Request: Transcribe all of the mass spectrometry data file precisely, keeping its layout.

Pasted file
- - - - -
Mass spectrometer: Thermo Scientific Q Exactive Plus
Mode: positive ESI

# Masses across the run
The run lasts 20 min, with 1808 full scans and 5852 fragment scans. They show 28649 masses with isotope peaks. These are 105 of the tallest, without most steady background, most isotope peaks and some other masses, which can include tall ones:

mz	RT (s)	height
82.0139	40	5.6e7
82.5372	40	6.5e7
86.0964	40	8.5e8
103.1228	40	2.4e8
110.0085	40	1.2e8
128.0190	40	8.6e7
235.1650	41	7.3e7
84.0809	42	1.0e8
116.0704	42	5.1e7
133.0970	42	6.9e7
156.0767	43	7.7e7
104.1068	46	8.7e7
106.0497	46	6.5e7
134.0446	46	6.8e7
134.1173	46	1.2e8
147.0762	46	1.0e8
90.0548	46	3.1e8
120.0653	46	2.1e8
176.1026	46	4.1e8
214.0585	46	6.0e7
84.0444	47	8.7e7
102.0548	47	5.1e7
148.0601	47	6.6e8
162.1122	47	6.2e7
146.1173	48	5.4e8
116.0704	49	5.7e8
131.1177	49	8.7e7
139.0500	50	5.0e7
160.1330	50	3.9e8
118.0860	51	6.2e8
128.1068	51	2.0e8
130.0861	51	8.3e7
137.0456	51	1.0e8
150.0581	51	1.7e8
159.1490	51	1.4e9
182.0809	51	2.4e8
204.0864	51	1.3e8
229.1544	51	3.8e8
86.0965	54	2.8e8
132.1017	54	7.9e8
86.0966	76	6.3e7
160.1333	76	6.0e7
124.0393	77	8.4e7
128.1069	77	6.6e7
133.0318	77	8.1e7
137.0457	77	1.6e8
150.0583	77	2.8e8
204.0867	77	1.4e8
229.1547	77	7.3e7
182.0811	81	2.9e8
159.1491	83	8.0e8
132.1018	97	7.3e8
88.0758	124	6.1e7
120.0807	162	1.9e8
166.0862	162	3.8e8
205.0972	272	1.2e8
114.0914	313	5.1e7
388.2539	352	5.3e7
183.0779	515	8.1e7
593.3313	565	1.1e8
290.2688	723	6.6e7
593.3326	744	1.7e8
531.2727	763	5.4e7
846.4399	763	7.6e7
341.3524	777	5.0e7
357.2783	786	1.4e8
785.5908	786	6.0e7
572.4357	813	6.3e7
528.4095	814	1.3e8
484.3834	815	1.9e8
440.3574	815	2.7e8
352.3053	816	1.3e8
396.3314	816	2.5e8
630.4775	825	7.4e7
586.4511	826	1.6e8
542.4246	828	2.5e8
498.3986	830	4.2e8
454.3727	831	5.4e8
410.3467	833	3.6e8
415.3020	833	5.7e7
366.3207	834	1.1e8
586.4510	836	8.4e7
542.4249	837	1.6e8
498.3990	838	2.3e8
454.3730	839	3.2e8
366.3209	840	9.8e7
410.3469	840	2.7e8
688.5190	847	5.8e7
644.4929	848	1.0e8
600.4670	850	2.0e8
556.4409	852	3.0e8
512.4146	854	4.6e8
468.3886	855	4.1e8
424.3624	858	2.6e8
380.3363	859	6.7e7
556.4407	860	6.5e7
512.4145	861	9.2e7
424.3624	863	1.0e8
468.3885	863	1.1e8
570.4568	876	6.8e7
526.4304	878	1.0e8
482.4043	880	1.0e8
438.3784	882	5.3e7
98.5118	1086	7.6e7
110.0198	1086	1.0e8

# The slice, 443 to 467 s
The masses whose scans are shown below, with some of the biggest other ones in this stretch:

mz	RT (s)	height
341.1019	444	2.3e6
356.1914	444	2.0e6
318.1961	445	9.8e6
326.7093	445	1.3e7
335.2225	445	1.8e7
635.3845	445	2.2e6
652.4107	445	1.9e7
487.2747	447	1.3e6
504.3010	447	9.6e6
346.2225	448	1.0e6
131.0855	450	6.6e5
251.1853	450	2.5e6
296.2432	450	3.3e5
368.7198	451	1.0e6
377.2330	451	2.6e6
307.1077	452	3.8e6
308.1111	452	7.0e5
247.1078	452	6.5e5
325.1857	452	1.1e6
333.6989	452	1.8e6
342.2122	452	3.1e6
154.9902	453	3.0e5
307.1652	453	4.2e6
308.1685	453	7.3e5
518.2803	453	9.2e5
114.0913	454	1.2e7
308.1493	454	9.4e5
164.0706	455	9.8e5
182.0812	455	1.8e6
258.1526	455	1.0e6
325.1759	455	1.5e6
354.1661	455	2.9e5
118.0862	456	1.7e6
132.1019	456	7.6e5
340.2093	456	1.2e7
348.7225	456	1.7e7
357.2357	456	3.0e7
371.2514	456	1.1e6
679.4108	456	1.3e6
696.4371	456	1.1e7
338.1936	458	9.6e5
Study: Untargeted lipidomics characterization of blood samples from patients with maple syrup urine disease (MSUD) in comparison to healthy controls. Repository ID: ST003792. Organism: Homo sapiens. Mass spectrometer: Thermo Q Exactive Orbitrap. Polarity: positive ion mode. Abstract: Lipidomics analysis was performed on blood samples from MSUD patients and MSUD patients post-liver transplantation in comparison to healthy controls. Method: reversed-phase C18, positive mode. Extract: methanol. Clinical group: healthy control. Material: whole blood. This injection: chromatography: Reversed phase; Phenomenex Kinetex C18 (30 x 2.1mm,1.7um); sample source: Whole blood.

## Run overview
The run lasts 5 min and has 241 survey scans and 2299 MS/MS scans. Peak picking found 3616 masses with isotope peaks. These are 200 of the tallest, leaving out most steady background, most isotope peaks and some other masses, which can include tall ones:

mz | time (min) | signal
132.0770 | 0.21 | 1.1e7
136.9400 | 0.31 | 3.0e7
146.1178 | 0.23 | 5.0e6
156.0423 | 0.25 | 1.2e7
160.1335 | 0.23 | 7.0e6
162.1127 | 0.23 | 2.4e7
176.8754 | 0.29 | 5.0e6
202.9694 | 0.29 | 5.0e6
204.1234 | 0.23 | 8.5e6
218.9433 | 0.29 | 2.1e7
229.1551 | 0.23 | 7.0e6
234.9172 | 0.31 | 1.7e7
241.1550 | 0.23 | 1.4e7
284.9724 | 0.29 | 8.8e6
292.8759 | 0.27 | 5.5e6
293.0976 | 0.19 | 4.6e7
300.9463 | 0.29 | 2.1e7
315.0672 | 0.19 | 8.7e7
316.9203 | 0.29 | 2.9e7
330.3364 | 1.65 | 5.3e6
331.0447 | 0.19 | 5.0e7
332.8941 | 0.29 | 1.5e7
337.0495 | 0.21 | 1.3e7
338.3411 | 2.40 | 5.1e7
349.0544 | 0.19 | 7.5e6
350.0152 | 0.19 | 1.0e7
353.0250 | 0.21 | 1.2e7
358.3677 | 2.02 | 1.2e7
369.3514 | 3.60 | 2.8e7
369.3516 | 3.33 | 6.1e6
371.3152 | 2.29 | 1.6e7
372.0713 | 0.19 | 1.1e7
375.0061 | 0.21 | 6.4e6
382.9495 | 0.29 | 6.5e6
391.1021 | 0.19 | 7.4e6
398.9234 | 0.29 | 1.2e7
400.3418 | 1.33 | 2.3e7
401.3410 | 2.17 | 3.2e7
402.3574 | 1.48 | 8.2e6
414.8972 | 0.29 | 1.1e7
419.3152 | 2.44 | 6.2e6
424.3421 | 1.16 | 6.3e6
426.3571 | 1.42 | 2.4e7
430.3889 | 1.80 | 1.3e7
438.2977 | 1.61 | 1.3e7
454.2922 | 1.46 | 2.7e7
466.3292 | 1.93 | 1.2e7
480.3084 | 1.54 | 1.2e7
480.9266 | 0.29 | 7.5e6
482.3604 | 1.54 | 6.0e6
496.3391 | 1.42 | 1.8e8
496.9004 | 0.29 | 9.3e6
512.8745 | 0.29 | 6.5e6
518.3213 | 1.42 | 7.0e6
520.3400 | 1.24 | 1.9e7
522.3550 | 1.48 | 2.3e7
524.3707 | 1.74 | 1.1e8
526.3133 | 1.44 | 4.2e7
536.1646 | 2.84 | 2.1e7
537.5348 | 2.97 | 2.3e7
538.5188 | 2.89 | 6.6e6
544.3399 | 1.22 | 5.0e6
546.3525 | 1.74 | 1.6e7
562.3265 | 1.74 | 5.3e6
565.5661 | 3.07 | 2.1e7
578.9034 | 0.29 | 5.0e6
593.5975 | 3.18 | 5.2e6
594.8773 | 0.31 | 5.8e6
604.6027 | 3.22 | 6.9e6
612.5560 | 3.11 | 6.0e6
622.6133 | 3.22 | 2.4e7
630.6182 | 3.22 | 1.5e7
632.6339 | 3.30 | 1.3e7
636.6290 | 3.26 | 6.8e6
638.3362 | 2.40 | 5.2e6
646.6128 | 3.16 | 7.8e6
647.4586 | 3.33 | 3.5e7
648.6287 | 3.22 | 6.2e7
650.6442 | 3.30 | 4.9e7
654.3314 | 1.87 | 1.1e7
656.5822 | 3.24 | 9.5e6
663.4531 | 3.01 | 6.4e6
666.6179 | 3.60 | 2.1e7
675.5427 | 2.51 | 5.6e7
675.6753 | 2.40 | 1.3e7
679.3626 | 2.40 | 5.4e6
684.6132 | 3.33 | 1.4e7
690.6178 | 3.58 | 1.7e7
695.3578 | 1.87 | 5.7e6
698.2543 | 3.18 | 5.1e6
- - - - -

Mass spectrometer: Thermo Scientific Q Exactive Plus
Mode: positive ESI

# Masses across the run
The run lasts 20 min, with 1808 full scans and 5852 fragment scans. They show 28649 masses with isotope peaks. These are 105 of the tallest, without most steady background, most isotope peaks and some other masses, which can include tall ones:

mz	RT (s)	height
82.0139	40	5.6e7
82.5372	40	6.5e7
86.0964	40	8.5e8
103.1228	40	2.4e8
110.0085	40	1.2e8
128.0190	40	8.6e7
235.1650	41	7.3e7
84.0809	42	1.0e8
116.0704	42	5.1e7
133.0970	42	6.9e7
156.0767	43	7.7e7
104.1068	46	8.7e7
106.0497	46	6.5e7
134.0446	46	6.8e7
134.1173	46	1.2e8
147.0762	46	1.0e8
90.0548	46	3.1e8
120.0653	46	2.1e8
176.1026	46	4.1e8
214.0585	46	6.0e7
84.0444	47	8.7e7
102.0548	47	5.1e7
148.0601	47	6.6e8
162.1122	47	6.2e7
146.1173	48	5.4e8
116.0704	49	5.7e8
131.1177	49	8.7e7
139.0500	50	5.0e7
160.1330	50	3.9e8
118.0860	51	6.2e8
128.1068	51	2.0e8
130.0861	51	8.3e7
137.0456	51	1.0e8
150.0581	51	1.7e8
159.1490	51	1.4e9
182.0809	51	2.4e8
204.0864	51	1.3e8
229.1544	51	3.8e8
86.0965	54	2.8e8
132.1017	54	7.9e8
86.0966	76	6.3e7
160.1333	76	6.0e7
124.0393	77	8.4e7
128.1069	77	6.6e7
133.0318	77	8.1e7
137.0457	77	1.6e8
150.0583	77	2.8e8
204.0867	77	1.4e8
229.1547	77	7.3e7
182.0811	81	2.9e8
159.1491	83	8.0e8
132.1018	97	7.3e8
88.0758	124	6.1e7
120.0807	162	1.9e8
166.0862	162	3.8e8
205.0972	272	1.2e8
114.0914	313	5.1e7
388.2539	352	5.3e7
183.0779	515	8.1e7
593.3313	565	1.1e8
290.2688	723	6.6e7
593.3326	744	1.7e8
531.2727	763	5.4e7
846.4399	763	7.6e7
341.3524	777	5.0e7
357.2783	786	1.4e8
785.5908	786	6.0e7
572.4357	813	6.3e7
528.4095	814	1.3e8
484.3834	815	1.9e8
440.3574	815	2.7e8
352.3053	816	1.3e8
396.3314	816	2.5e8
630.4775	825	7.4e7
586.4511	826	1.6e8
542.4246	828	2.5e8
498.3986	830	4.2e8
454.3727	831	5.4e8
410.3467	833	3.6e8
415.3020	833	5.7e7
366.3207	834	1.1e8
586.4510	836	8.4e7
542.4249	837	1.6e8
498.3990	838	2.3e8
454.3730	839	3.2e8
366.3209	840	9.8e7
410.3469	840	2.7e8
688.5190	847	5.8e7
644.4929	848	1.0e8
600.4670	850	2.0e8
556.4409	852	3.0e8
512.4146	854	4.6e8
468.3886	855	4.1e8
424.3624	858	2.6e8
380.3363	859	6.7e7
556.4407	860	6.5e7
512.4145	861	9.2e7
424.3624	863	1.0e8
468.3885	863	1.1e8
570.4568	876	6.8e7
526.4304	878	1.0e8
482.4043	880	1.0e8
438.3784	882	5.3e7
98.5118	1086	7.6e7
110.0198	1086	1.0e8

# The slice, 443 to 467 s
The masses whose scans are shown below, with some of the biggest other ones in this stretch:

mz	RT (s)	height
341.1019	444	2.3e6
356.1914	444	2.0e6
318.1961	445	9.8e6
326.7093	445	1.3e7
335.2225	445	1.8e7
635.3845	445	2.2e6
652.4107	445	1.9e7
487.2747	447	1.3e6
504.3010	447	9.6e6
346.2225	448	1.0e6
131.0855	450	6.6e5
251.1853	450	2.5e6
296.2432	450	3.3e5
368.7198	451	1.0e6
377.2330	451	2.6e6
307.1077	452	3.8e6
308.1111	452	7.0e5
247.1078	452	6.5e5
325.1857	452	1.1e6
333.6989	452	1.8e6
342.2122	452	3.1e6
154.9902	453	3.0e5
307.1652	453	4.2e6
308.1685	453	7.3e5
518.2803	453	9.2e5
114.0913	454	1.2e7
308.1493	454	9.4e5
164.0706	455	9.8e5
182.0812	455	1.8e6
258.1526	455	1.0e6
325.1759	455	1.5e6
354.1661	455	2.9e5
118.0862	456	1.7e6
132.1019	456	7.6e5
340.2093	456	1.2e7
348.7225	456	1.7e7
357.2357	456	3.0e7
371.2514	456	1.1e6
679.4108	456	1.3e6
696.4371	456	1.1e7
338.1936	458	9.6e5
Study: Untargeted lipidomics characterization of blood samples from patients with maple syrup urine disease (MSUD) in comparison to healthy controls. Repository ID: ST003792. Organism: Homo sapiens. Mass spectrometer: Thermo Q Exactive Orbitrap. Polarity: positive ion mode. Abstract: Lipidomics analysis was performed on blood samples from MSUD patients and MSUD patients post-liver transplantation in comparison to healthy controls. Method: reversed-phase C18, positive mode. Extract: methanol. Clinical group: healthy control. Material: whole blood. This injection: chromatography: Reversed phase; Phenomenex Kinetex C18 (30 x 2.1mm,1.7um); sample source: Whole blood.

## Run overview
The run lasts 5 min and has 241 survey scans and 2299 MS/MS scans. Peak picking found 3616 masses with isotope peaks. These are 200 of the tallest, leaving out most steady background, most isotope peaks and some other masses, which can include tall ones:

mz | time (min) | signal
132.0770 | 0.21 | 1.1e7
136.9400 | 0.31 | 3.0e7
146.1178 | 0.23 | 5.0e6
156.0423 | 0.25 | 1.2e7
160.1335 | 0.23 | 7.0e6
162.1127 | 0.23 | 2.4e7
176.8754 | 0.29 | 5.0e6
202.9694 | 0.29 | 5.0e6
204.1234 | 0.23 | 8.5e6
218.9433 | 0.29 | 2.1e7
229.1551 | 0.23 | 7.0e6
234.9172 | 0.31 | 1.7e7
241.1550 | 0.23 | 1.4e7
284.9724 | 0.29 | 8.8e6
292.8759 | 0.27 | 5.5e6
293.0976 | 0.19 | 4.6e7
300.9463 | 0.29 | 2.1e7
315.0672 | 0.19 | 8.7e7
316.9203 | 0.29 | 2.9e7
330.3364 | 1.65 | 5.3e6
331.0447 | 0.19 | 5.0e7
332.8941 | 0.29 | 1.5e7
337.0495 | 0.21 | 1.3e7
338.3411 | 2.40 | 5.1e7
349.0544 | 0.19 | 7.5e6
350.0152 | 0.19 | 1.0e7
353.0250 | 0.21 | 1.2e7
358.3677 | 2.02 | 1.2e7
369.3514 | 3.60 | 2.8e7
369.3516 | 3.33 | 6.1e6
371.3152 | 2.29 | 1.6e7
372.0713 | 0.19 | 1.1e7
375.0061 | 0.21 | 6.4e6
382.9495 | 0.29 | 6.5e6
391.1021 | 0.19 | 7.4e6
398.9234 | 0.29 | 1.2e7
400.3418 | 1.33 | 2.3e7
401.3410 | 2.17 | 3.2e7
402.3574 | 1.48 | 8.2e6
414.8972 | 0.29 | 1.1e7
419.3152 | 2.44 | 6.2e6
424.3421 | 1.16 | 6.3e6
426.3571 | 1.42 | 2.4e7
430.3889 | 1.80 | 1.3e7
438.2977 | 1.61 | 1.3e7
454.2922 | 1.46 | 2.7e7
466.3292 | 1.93 | 1.2e7
480.3084 | 1.54 | 1.2e7
480.9266 | 0.29 | 7.5e6
482.3604 | 1.54 | 6.0e6
496.3391 | 1.42 | 1.8e8
496.9004 | 0.29 | 9.3e6
512.8745 | 0.29 | 6.5e6
518.3213 | 1.42 | 7.0e6
520.3400 | 1.24 | 1.9e7
522.3550 | 1.48 | 2.3e7
524.3707 | 1.74 | 1.1e8
526.3133 | 1.44 | 4.2e7
536.1646 | 2.84 | 2.1e7
537.5348 | 2.97 | 2.3e7
538.5188 | 2.89 | 6.6e6
544.3399 | 1.22 | 5.0e6
546.3525 | 1.74 | 1.6e7
562.3265 | 1.74 | 5.3e6
565.5661 | 3.07 | 2.1e7
578.9034 | 0.29 | 5.0e6
593.5975 | 3.18 | 5.2e6
594.8773 | 0.31 | 5.8e6
604.6027 | 3.22 | 6.9e6
612.5560 | 3.11 | 6.0e6
622.6133 | 3.22 | 2.4e7
630.6182 | 3.22 | 1.5e7
632.6339 | 3.30 | 1.3e7
636.6290 | 3.26 | 6.8e6
638.3362 | 2.40 | 5.2e6
646.6128 | 3.16 | 7.8e6
647.4586 | 3.33 | 3.5e7
648.6287 | 3.22 | 6.2e7
650.6442 | 3.30 | 4.9e7
654.3314 | 1.87 | 1.1e7
656.5822 | 3.24 | 9.5e6
663.4531 | 3.01 | 6.4e6
666.6179 | 3.60 | 2.1e7
675.5427 | 2.51 | 5.6e7
675.6753 | 2.40 | 1.3e7
679.3626 | 2.40 | 5.4e6
684.6132 | 3.33 | 1.4e7
690.6178 | 3.58 | 1.7e7
695.3578 | 1.87 | 5.7e6
698.2543 | 3.18 | 5.1e6